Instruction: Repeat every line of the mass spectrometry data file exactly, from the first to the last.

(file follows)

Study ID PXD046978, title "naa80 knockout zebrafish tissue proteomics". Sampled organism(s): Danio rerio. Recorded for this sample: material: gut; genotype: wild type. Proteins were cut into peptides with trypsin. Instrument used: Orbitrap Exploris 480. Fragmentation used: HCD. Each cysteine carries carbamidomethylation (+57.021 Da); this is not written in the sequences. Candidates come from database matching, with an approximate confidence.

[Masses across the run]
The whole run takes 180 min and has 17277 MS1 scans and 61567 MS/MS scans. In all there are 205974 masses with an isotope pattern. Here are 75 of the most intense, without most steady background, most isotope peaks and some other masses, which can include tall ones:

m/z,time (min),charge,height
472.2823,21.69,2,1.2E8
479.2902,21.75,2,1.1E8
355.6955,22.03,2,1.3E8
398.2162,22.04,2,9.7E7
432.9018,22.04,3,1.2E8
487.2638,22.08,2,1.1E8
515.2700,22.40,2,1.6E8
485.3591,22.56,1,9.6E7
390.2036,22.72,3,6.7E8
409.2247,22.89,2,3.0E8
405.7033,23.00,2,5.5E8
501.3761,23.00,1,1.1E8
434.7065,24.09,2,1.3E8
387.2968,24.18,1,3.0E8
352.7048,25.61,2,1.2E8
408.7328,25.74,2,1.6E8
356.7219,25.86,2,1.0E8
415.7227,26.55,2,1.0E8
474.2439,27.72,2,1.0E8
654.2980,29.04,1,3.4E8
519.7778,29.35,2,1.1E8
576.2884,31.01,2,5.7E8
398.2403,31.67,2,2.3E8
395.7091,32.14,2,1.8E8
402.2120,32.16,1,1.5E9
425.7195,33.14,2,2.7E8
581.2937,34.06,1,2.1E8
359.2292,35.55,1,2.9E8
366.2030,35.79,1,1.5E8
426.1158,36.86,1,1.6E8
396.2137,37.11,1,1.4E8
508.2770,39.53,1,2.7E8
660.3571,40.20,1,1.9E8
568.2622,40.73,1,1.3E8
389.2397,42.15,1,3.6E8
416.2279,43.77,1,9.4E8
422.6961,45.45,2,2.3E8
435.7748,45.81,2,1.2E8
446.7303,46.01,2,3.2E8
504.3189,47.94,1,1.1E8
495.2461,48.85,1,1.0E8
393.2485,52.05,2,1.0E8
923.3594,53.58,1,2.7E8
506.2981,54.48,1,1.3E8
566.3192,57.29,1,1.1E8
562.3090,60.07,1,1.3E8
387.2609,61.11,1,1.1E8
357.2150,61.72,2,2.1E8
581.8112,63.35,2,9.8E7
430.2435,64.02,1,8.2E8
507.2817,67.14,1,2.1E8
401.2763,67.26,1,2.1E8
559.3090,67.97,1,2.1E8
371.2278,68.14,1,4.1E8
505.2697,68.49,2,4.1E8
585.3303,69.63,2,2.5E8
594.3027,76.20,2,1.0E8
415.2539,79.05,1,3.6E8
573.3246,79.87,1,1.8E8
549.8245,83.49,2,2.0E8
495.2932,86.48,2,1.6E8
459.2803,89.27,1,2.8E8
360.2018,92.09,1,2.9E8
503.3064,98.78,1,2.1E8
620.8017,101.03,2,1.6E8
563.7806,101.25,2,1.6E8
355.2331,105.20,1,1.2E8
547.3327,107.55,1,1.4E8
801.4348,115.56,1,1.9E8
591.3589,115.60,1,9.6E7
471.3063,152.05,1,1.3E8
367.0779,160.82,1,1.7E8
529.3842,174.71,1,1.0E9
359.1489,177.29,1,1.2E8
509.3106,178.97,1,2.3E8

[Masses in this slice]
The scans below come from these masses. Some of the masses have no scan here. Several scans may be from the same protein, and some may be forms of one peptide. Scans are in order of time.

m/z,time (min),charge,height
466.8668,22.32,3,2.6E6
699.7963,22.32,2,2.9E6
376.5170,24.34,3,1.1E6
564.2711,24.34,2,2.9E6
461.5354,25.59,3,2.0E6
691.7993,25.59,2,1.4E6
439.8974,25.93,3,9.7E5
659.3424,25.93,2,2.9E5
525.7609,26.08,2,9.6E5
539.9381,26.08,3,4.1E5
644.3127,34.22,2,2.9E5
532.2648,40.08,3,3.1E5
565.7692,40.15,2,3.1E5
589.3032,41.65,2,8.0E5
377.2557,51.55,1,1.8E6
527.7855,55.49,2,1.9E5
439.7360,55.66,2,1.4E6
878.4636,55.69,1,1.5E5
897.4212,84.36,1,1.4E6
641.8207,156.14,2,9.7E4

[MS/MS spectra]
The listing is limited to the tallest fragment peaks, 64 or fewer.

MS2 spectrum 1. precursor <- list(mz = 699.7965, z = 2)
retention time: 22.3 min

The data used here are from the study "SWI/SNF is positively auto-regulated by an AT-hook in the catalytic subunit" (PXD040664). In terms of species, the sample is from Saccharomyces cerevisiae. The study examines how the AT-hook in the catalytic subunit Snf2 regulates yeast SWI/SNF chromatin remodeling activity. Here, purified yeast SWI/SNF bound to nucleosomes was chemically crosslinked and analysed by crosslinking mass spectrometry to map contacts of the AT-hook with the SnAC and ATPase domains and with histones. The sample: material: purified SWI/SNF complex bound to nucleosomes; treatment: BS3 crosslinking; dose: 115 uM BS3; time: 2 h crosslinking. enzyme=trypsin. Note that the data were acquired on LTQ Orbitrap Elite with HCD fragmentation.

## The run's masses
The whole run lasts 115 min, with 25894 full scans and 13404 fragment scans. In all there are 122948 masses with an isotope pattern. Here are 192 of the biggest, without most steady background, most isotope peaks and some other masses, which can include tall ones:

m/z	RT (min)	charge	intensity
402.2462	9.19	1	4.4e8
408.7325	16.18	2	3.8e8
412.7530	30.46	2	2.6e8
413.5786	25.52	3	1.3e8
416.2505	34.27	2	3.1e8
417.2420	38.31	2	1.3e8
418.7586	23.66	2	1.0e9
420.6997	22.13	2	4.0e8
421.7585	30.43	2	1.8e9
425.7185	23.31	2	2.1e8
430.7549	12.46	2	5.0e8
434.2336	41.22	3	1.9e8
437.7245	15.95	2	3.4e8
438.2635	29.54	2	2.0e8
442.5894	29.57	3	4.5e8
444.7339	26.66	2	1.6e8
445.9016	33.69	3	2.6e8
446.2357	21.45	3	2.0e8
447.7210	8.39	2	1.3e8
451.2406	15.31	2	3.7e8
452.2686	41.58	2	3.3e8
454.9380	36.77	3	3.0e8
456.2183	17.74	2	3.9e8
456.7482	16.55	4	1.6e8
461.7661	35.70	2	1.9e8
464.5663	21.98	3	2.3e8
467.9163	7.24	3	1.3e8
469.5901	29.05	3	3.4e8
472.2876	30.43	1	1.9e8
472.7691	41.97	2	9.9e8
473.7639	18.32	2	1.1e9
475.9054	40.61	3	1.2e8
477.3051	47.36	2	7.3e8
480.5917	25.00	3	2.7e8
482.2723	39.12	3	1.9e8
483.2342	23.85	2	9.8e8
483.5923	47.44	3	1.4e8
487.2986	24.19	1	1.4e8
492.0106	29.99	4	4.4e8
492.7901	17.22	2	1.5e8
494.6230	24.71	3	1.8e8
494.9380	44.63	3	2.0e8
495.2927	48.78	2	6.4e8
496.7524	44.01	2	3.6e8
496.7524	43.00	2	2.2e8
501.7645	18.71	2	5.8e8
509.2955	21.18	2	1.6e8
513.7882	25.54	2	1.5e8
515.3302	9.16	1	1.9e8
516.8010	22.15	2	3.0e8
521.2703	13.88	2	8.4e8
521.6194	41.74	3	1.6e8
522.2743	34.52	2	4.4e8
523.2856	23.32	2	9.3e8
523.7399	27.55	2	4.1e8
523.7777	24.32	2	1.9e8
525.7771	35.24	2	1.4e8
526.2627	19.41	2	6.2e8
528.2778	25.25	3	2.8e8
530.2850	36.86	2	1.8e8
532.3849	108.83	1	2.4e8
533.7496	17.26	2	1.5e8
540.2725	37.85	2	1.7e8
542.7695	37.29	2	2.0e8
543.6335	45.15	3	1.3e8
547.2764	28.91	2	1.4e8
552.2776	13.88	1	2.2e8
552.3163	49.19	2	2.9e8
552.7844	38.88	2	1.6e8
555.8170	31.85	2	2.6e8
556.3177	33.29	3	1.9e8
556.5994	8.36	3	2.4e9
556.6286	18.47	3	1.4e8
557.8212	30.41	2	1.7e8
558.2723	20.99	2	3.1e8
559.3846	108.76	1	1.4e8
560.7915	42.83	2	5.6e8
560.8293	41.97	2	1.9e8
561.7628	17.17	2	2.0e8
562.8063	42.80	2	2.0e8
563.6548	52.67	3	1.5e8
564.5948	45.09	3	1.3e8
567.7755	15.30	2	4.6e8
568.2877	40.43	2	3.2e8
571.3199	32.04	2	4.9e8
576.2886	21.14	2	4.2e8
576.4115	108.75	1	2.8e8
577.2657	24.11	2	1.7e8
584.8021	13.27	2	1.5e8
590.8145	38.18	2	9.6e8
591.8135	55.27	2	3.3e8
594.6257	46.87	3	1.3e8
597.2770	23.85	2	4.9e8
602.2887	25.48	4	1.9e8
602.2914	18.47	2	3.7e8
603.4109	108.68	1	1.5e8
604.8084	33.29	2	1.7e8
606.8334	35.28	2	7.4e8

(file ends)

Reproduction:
Study ID PXD046978, title "naa80 knockout zebrafish tissue proteomics". Sampled organism(s): Danio rerio. Recorded for this sample: material: gut; genotype: wild type. Proteins were cut into peptides with trypsin. Instrument used: Orbitrap Exploris 480. Fragmentation used: HCD. Each cysteine carries carbamidomethylation (+57.021 Da); this is not written in the sequences. Candidates come from database matching, with an approximate confidence.

[Masses across the run]
The whole run takes 180 min and has 17277 MS1 scans and 61567 MS/MS scans. In all there are 205974 masses with an isotope pattern. Here are 75 of the most intense, without most steady background, most isotope peaks and some other masses, which can include tall ones:

m/z,time (min),charge,height
472.2823,21.69,2,1.2E8
479.2902,21.75,2,1.1E8
355.6955,22.03,2,1.3E8
398.2162,22.04,2,9.7E7
432.9018,22.04,3,1.2E8
487.2638,22.08,2,1.1E8
515.2700,22.40,2,1.6E8
485.3591,22.56,1,9.6E7
390.2036,22.72,3,6.7E8
409.2247,22.89,2,3.0E8
405.7033,23.00,2,5.5E8
501.3761,23.00,1,1.1E8
434.7065,24.09,2,1.3E8
387.2968,24.18,1,3.0E8
352.7048,25.61,2,1.2E8
408.7328,25.74,2,1.6E8
356.7219,25.86,2,1.0E8
415.7227,26.55,2,1.0E8
474.2439,27.72,2,1.0E8
654.2980,29.04,1,3.4E8
519.7778,29.35,2,1.1E8
576.2884,31.01,2,5.7E8
398.2403,31.67,2,2.3E8
395.7091,32.14,2,1.8E8
402.2120,32.16,1,1.5E9
425.7195,33.14,2,2.7E8
581.2937,34.06,1,2.1E8
359.2292,35.55,1,2.9E8
366.2030,35.79,1,1.5E8
426.1158,36.86,1,1.6E8
396.2137,37.11,1,1.4E8
508.2770,39.53,1,2.7E8
660.3571,40.20,1,1.9E8
568.2622,40.73,1,1.3E8
389.2397,42.15,1,3.6E8
416.2279,43.77,1,9.4E8
422.6961,45.45,2,2.3E8
435.7748,45.81,2,1.2E8
446.7303,46.01,2,3.2E8
504.3189,47.94,1,1.1E8
495.2461,48.85,1,1.0E8
393.2485,52.05,2,1.0E8
923.3594,53.58,1,2.7E8
506.2981,54.48,1,1.3E8
566.3192,57.29,1,1.1E8
562.3090,60.07,1,1.3E8
387.2609,61.11,1,1.1E8
357.2150,61.72,2,2.1E8
581.8112,63.35,2,9.8E7
430.2435,64.02,1,8.2E8
507.2817,67.14,1,2.1E8
401.2763,67.26,1,2.1E8
559.3090,67.97,1,2.1E8
371.2278,68.14,1,4.1E8
505.2697,68.49,2,4.1E8
585.3303,69.63,2,2.5E8
594.3027,76.20,2,1.0E8
415.2539,79.05,1,3.6E8
573.3246,79.87,1,1.8E8
549.8245,83.49,2,2.0E8
495.2932,86.48,2,1.6E8
459.2803,89.27,1,2.8E8
360.2018,92.09,1,2.9E8
503.3064,98.78,1,2.1E8
620.8017,101.03,2,1.6E8
563.7806,101.25,2,1.6E8
355.2331,105.20,1,1.2E8
547.3327,107.55,1,1.4E8
801.4348,115.56,1,1.9E8
591.3589,115.60,1,9.6E7
471.3063,152.05,1,1.3E8
367.0779,160.82,1,1.7E8
529.3842,174.71,1,1.0E9
359.1489,177.29,1,1.2E8
509.3106,178.97,1,2.3E8

[Masses in this slice]
The scans below come from these masses. Some of the masses have no scan here. Several scans may be from the same protein, and some may be forms of one peptide. Scans are in order of time.

m/z,time (min),charge,height
466.8668,22.32,3,2.6E6
699.7963,22.32,2,2.9E6
376.5170,24.34,3,1.1E6
564.2711,24.34,2,2.9E6
461.5354,25.59,3,2.0E6
691.7993,25.59,2,1.4E6
439.8974,25.93,3,9.7E5
659.3424,25.93,2,2.9E5
525.7609,26.08,2,9.6E5
539.9381,26.08,3,4.1E5
644.3127,34.22,2,2.9E5
532.2648,40.08,3,3.1E5
565.7692,40.15,2,3.1E5
589.3032,41.65,2,8.0E5
377.2557,51.55,1,1.8E6
527.7855,55.49,2,1.9E5
439.7360,55.66,2,1.4E6
878.4636,55.69,1,1.5E5
897.4212,84.36,1,1.4E6
641.8207,156.14,2,9.7E4

[MS/MS spectra]
The listing is limited to the tallest fragment peaks, 64 or fewer.

MS2 spectrum 1. precursor <- list(mz = 699.7965, z = 2)
retention time: 22.3 min

The data used here are from the study "SWI/SNF is positively auto-regulated by an AT-hook in the catalytic subunit" (PXD040664). In terms of species, the sample is from Saccharomyces cerevisiae. The study examines how the AT-hook in the catalytic subunit Snf2 regulates yeast SWI/SNF chromatin remodeling activity. Here, purified yeast SWI/SNF bound to nucleosomes was chemically crosslinked and analysed by crosslinking mass spectrometry to map contacts of the AT-hook with the SnAC and ATPase domains and with histones. The sample: material: purified SWI/SNF complex bound to nucleosomes; treatment: BS3 crosslinking; dose: 115 uM BS3; time: 2 h crosslinking. enzyme=trypsin. Note that the data were acquired on LTQ Orbitrap Elite with HCD fragmentation.

## The run's masses
The whole run lasts 115 min, with 25894 full scans and 13404 fragment scans. In all there are 122948 masses with an isotope pattern. Here are 192 of the biggest, without most steady background, most isotope peaks and some other masses, which can include tall ones:

m/z	RT (min)	charge	intensity
402.2462	9.19	1	4.4e8
408.7325	16.18	2	3.8e8
412.7530	30.46	2	2.6e8
413.5786	25.52	3	1.3e8
416.2505	34.27	2	3.1e8
417.2420	38.31	2	1.3e8
418.7586	23.66	2	1.0e9
420.6997	22.13	2	4.0e8
421.7585	30.43	2	1.8e9
425.7185	23.31	2	2.1e8
430.7549	12.46	2	5.0e8
434.2336	41.22	3	1.9e8
437.7245	15.95	2	3.4e8
438.2635	29.54	2	2.0e8
442.5894	29.57	3	4.5e8
444.7339	26.66	2	1.6e8
445.9016	33.69	3	2.6e8
446.2357	21.45	3	2.0e8
447.7210	8.39	2	1.3e8
451.2406	15.31	2	3.7e8
452.2686	41.58	2	3.3e8
454.9380	36.77	3	3.0e8
456.2183	17.74	2	3.9e8
456.7482	16.55	4	1.6e8
461.7661	35.70	2	1.9e8
464.5663	21.98	3	2.3e8
467.9163	7.24	3	1.3e8
469.5901	29.05	3	3.4e8
472.2876	30.43	1	1.9e8
472.7691	41.97	2	9.9e8
473.7639	18.32	2	1.1e9
475.9054	40.61	3	1.2e8
477.3051	47.36	2	7.3e8
480.5917	25.00	3	2.7e8
482.2723	39.12	3	1.9e8
483.2342	23.85	2	9.8e8
483.5923	47.44	3	1.4e8
487.2986	24.19	1	1.4e8
492.0106	29.99	4	4.4e8
492.7901	17.22	2	1.5e8
494.6230	24.71	3	1.8e8
494.9380	44.63	3	2.0e8
495.2927	48.78	2	6.4e8
496.7524	44.01	2	3.6e8
496.7524	43.00	2	2.2e8
501.7645	18.71	2	5.8e8
509.2955	21.18	2	1.6e8
513.7882	25.54	2	1.5e8
515.3302	9.16	1	1.9e8
516.8010	22.15	2	3.0e8
521.2703	13.88	2	8.4e8
521.6194	41.74	3	1.6e8
522.2743	34.52	2	4.4e8
523.2856	23.32	2	9.3e8
523.7399	27.55	2	4.1e8
523.7777	24.32	2	1.9e8
525.7771	35.24	2	1.4e8
526.2627	19.41	2	6.2e8
528.2778	25.25	3	2.8e8
530.2850	36.86	2	1.8e8
532.3849	108.83	1	2.4e8
533.7496	17.26	2	1.5e8
540.2725	37.85	2	1.7e8
542.7695	37.29	2	2.0e8
543.6335	45.15	3	1.3e8
547.2764	28.91	2	1.4e8
552.2776	13.88	1	2.2e8
552.3163	49.19	2	2.9e8
552.7844	38.88	2	1.6e8
555.8170	31.85	2	2.6e8
556.3177	33.29	3	1.9e8
556.5994	8.36	3	2.4e9
556.6286	18.47	3	1.4e8
557.8212	30.41	2	1.7e8
558.2723	20.99	2	3.1e8
559.3846	108.76	1	1.4e8
560.7915	42.83	2	5.6e8
560.8293	41.97	2	1.9e8
561.7628	17.17	2	2.0e8
562.8063	42.80	2	2.0e8
563.6548	52.67	3	1.5e8
564.5948	45.09	3	1.3e8
567.7755	15.30	2	4.6e8
568.2877	40.43	2	3.2e8
571.3199	32.04	2	4.9e8
576.2886	21.14	2	4.2e8
576.4115	108.75	1	2.8e8
577.2657	24.11	2	1.7e8
584.8021	13.27	2	1.5e8
590.8145	38.18	2	9.6e8
591.8135	55.27	2	3.3e8
594.6257	46.87	3	1.3e8
597.2770	23.85	2	4.9e8
602.2887	25.48	4	1.9e8
602.2914	18.47	2	3.7e8
603.4109	108.68	1	1.5e8
604.8084	33.29	2	1.7e8
606.8334	35.28	2	7.4e8